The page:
BFC unveils DEI audit for fashion industry

The global fashion industry continues to face challenges in advancing diversity, equity, and inclusion due to a lack of comprehensive data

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The global fashion industry continues to face challenges in advancing diversity, equity, and inclusion (DE&I) due to a lack of comprehensive data. A new initiative in the UK aims to address this issue by introducing a nationwide census.

The British Fashion Council (BFC), which organises London Fashion Week, has partnered with non-profit organisation The Outsiders Perspective and consultancy Fashion Minority Report. Both entities are dedicated to promoting diversity within the industry. Together, they have launched “The Fashion DEI Census.” This voluntary census, accessible through a link on the BFC’s website and distributed to brands and key figures in the industry, is designed to gather demographic information across all job roles, functions, and seniority levels. This ranges from retail workers and freelance stylists to luxury executives. The survey will be open until September 18.

According to Caroline Rush, CEO of the BFC, recent years have demonstrated the potential for industry-wide change, urging a departure from the status quo. The focus on creating an inclusive culture and enhancing DE&I in the workforce, however, has not been adequately prioritised. Rush emphasises that this census is a crucial call for the entire industry to embrace progress.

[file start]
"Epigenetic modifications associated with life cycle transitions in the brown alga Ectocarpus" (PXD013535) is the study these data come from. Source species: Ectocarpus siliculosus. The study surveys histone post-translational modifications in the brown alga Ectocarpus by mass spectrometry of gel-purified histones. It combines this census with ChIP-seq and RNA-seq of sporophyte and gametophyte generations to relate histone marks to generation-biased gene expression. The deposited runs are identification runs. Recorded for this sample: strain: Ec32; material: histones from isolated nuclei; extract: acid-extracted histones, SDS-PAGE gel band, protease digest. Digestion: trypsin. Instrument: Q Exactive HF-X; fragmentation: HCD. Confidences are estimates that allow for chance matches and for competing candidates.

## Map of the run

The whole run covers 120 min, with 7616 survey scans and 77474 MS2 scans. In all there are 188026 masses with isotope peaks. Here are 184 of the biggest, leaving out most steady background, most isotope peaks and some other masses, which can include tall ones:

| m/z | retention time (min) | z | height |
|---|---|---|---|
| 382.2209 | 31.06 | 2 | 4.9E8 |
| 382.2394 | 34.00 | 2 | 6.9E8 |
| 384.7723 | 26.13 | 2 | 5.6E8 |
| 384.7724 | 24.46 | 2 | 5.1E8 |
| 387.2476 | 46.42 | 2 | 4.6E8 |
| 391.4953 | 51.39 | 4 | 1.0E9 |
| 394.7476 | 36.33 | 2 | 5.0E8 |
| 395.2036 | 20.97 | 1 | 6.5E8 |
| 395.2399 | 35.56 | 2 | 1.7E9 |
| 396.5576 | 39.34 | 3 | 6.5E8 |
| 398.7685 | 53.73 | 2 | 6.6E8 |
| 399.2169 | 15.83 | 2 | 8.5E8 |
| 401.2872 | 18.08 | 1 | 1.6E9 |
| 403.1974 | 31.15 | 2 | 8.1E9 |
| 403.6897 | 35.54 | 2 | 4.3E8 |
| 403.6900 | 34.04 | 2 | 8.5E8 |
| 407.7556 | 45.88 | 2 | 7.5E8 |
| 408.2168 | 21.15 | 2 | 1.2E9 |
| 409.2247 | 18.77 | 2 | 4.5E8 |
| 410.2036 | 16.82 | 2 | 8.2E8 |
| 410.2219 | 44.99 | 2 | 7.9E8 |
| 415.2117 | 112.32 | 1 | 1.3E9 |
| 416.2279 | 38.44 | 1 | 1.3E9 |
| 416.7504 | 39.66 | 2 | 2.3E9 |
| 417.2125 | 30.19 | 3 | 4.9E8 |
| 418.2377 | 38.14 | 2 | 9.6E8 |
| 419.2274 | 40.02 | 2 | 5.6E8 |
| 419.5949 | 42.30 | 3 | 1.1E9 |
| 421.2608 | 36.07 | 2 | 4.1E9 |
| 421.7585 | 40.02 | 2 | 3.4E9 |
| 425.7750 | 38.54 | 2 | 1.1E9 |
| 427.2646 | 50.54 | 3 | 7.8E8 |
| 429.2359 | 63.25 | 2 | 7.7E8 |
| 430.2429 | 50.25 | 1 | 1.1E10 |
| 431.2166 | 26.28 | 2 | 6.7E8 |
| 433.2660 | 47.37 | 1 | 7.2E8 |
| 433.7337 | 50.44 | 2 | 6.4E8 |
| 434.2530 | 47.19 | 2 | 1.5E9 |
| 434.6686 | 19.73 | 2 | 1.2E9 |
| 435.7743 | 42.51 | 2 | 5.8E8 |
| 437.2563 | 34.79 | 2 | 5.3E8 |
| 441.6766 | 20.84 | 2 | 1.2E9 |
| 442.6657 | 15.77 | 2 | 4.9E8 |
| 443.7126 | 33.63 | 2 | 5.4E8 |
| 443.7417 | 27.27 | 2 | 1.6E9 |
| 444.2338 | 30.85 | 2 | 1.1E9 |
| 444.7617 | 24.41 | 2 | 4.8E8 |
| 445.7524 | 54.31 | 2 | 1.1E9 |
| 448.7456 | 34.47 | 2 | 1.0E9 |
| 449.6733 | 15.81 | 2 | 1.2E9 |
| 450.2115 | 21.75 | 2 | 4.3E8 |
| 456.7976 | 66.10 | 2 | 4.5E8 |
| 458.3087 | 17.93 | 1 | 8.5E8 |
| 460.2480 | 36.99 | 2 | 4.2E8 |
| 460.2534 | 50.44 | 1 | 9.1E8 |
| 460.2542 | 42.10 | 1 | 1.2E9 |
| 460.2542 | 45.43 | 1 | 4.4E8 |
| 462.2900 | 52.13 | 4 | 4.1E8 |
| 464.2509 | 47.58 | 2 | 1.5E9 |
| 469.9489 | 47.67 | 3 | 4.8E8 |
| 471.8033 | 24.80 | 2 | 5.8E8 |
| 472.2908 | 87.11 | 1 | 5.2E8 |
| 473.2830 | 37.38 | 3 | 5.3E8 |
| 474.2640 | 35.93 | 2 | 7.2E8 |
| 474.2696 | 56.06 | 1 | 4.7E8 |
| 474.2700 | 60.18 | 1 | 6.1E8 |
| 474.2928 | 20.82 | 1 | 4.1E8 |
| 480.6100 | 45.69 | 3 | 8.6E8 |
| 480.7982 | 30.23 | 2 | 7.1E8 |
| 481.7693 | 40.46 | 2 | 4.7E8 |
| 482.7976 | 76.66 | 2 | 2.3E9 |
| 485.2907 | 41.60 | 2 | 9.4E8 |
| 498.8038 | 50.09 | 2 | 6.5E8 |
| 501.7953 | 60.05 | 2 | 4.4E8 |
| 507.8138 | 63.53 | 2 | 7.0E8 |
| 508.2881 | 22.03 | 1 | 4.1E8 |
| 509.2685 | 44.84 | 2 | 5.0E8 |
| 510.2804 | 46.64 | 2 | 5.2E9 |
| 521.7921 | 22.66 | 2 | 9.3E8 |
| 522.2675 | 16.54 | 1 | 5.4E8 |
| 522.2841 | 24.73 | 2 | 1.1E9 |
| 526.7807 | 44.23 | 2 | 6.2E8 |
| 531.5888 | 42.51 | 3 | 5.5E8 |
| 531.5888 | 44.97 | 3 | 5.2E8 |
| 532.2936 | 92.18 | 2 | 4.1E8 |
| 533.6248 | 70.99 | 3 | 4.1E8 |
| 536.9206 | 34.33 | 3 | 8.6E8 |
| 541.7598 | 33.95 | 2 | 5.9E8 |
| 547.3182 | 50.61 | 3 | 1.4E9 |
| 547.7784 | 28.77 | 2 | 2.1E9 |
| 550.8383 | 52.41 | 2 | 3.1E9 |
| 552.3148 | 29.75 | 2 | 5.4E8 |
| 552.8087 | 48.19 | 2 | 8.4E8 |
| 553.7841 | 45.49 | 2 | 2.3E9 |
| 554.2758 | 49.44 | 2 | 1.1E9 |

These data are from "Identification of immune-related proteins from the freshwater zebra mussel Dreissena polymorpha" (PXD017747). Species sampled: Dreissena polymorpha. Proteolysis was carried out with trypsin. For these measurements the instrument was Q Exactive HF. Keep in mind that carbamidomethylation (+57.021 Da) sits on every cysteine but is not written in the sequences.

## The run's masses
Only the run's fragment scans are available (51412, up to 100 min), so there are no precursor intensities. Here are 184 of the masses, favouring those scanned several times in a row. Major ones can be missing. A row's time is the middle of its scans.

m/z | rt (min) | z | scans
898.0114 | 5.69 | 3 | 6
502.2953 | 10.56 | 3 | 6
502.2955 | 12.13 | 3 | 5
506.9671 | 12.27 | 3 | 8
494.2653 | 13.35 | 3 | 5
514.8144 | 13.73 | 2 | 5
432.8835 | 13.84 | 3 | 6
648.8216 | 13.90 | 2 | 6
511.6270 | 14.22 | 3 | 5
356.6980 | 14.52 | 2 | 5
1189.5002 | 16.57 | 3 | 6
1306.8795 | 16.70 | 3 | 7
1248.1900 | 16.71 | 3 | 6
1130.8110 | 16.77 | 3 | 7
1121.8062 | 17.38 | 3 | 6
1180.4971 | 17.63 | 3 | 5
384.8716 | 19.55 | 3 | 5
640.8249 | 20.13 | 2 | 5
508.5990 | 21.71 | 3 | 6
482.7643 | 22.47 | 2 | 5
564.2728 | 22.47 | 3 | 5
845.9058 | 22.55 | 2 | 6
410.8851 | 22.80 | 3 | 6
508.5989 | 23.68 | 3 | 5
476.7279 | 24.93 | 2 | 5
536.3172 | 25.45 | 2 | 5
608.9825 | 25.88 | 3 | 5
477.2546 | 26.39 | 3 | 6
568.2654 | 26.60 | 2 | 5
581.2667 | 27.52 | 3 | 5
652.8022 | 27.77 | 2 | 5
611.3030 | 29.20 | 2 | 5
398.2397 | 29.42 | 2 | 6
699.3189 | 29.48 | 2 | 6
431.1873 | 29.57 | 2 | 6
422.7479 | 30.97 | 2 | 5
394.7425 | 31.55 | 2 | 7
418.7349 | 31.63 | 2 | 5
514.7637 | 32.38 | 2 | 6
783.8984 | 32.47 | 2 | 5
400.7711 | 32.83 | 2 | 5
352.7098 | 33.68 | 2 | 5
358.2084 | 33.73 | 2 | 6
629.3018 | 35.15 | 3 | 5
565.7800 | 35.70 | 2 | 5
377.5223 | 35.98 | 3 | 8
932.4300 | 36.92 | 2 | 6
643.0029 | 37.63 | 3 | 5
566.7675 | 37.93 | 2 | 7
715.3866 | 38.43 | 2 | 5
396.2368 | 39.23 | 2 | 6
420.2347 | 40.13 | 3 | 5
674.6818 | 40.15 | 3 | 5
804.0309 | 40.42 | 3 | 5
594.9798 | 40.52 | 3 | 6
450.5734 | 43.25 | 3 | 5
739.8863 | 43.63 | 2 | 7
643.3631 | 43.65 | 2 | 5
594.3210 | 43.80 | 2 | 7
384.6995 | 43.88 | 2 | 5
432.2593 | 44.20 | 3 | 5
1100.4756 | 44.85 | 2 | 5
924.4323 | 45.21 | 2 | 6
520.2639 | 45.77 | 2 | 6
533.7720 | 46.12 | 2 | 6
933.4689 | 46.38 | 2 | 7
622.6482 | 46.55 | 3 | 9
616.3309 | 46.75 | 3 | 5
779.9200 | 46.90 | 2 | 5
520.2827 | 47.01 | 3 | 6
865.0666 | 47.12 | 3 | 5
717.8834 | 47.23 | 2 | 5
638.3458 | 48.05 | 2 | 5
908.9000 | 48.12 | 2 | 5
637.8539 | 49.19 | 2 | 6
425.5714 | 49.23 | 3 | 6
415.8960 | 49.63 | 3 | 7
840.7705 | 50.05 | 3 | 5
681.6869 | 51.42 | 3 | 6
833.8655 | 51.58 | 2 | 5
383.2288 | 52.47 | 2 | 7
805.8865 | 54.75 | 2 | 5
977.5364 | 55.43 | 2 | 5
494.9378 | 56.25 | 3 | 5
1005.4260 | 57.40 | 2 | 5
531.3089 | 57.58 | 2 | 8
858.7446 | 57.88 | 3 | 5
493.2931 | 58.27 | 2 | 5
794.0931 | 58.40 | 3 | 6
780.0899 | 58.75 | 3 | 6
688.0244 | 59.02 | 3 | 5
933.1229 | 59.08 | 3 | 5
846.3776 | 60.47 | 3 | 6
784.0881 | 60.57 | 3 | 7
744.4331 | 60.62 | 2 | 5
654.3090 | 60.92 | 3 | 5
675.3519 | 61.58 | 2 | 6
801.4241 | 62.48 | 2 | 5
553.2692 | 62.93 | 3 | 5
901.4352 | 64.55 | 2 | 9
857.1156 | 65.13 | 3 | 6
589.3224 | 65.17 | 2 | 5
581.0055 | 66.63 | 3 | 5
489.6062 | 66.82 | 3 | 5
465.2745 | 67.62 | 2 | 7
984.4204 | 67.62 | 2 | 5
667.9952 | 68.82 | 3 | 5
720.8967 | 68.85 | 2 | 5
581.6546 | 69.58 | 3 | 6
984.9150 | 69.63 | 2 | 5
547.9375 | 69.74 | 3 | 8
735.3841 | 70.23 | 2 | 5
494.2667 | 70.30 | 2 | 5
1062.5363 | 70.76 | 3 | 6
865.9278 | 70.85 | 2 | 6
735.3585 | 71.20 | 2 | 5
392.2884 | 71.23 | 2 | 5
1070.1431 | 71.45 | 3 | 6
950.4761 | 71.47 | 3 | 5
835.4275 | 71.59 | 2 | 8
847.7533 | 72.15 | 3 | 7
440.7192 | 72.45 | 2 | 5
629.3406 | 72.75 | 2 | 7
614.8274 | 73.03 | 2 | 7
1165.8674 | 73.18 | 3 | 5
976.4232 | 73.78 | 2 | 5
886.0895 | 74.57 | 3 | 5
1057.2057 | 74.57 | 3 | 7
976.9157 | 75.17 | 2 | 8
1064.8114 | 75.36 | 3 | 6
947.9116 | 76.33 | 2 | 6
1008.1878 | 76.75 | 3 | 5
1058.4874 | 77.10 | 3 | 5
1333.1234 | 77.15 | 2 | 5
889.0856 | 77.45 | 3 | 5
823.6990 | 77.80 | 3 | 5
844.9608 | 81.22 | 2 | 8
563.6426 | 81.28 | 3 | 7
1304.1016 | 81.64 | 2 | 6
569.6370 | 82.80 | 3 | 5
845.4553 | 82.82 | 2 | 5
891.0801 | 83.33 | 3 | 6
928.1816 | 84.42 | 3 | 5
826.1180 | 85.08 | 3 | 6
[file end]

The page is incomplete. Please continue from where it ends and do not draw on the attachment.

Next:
The survey will encompass questions related to age, gender, ethnicity, sexuality, and social mobility. Additionally, it will evaluate individuals’ sense of belonging and their perceptions of their companies’ progress in DE&I. Importantly, the census is open to everyone in the UK fashion industry, not exclusively targeted at minority groups. All responses will remain anonymous. The aim is to engage the entire industry and foster allyship to enhance representation.

Recognising that data is essential for understanding representation issues and devising solutions, experts note that data laws in various markets pose challenges to information collection. In some regions, such as France, data collection on religion, race, and ethnicity is prohibited. In the UK, regulations mandate that such information can only be gathered voluntarily.

According to Jamie Gill, founder of The Outsiders Perspective and chair of the BFC’s diversity and inclusion committee, sporadic data on diversity in British fashion exists but not on an industry-wide level. The census aims to assess the industry’s status and compare it with other available data sources, like the UK census and other industries’ data.

The data collected will contribute to a comprehensive review of DE&I in the UK fashion industry, to be published later this year. This report will outline the additional measures necessary for measurable progress. The goal is to identify best practices and offer recommendations based on the data for positive change and business growth.

Daniel Peters, founder of Fashion Minority Report, emphasises the importance of understanding individuals’ perspectives on DE&I progress within their own companies. Although the survey maintains anonymity, analysing regional trends and identifying potential areas for improvement will be insightful.

Efforts have been made to ensure the survey process and report are accessible and engaging, particularly for those hesitant to share personal information. Peters aims for the report to be both unique and conversational, making it comprehensible and impactful for all participants.

For Gill, understanding the data is directly tied to positioning DE&I as a critical business component. He stresses that while the fashion industry is creative, it’s also a substantial contributor to the economy and holds the power to lead change. Recognising that data is fundamental for understanding business performance, he highlights the importance of knowing the people within the industry. The initiative, therefore, aims to benefit everyone, not just minority groups.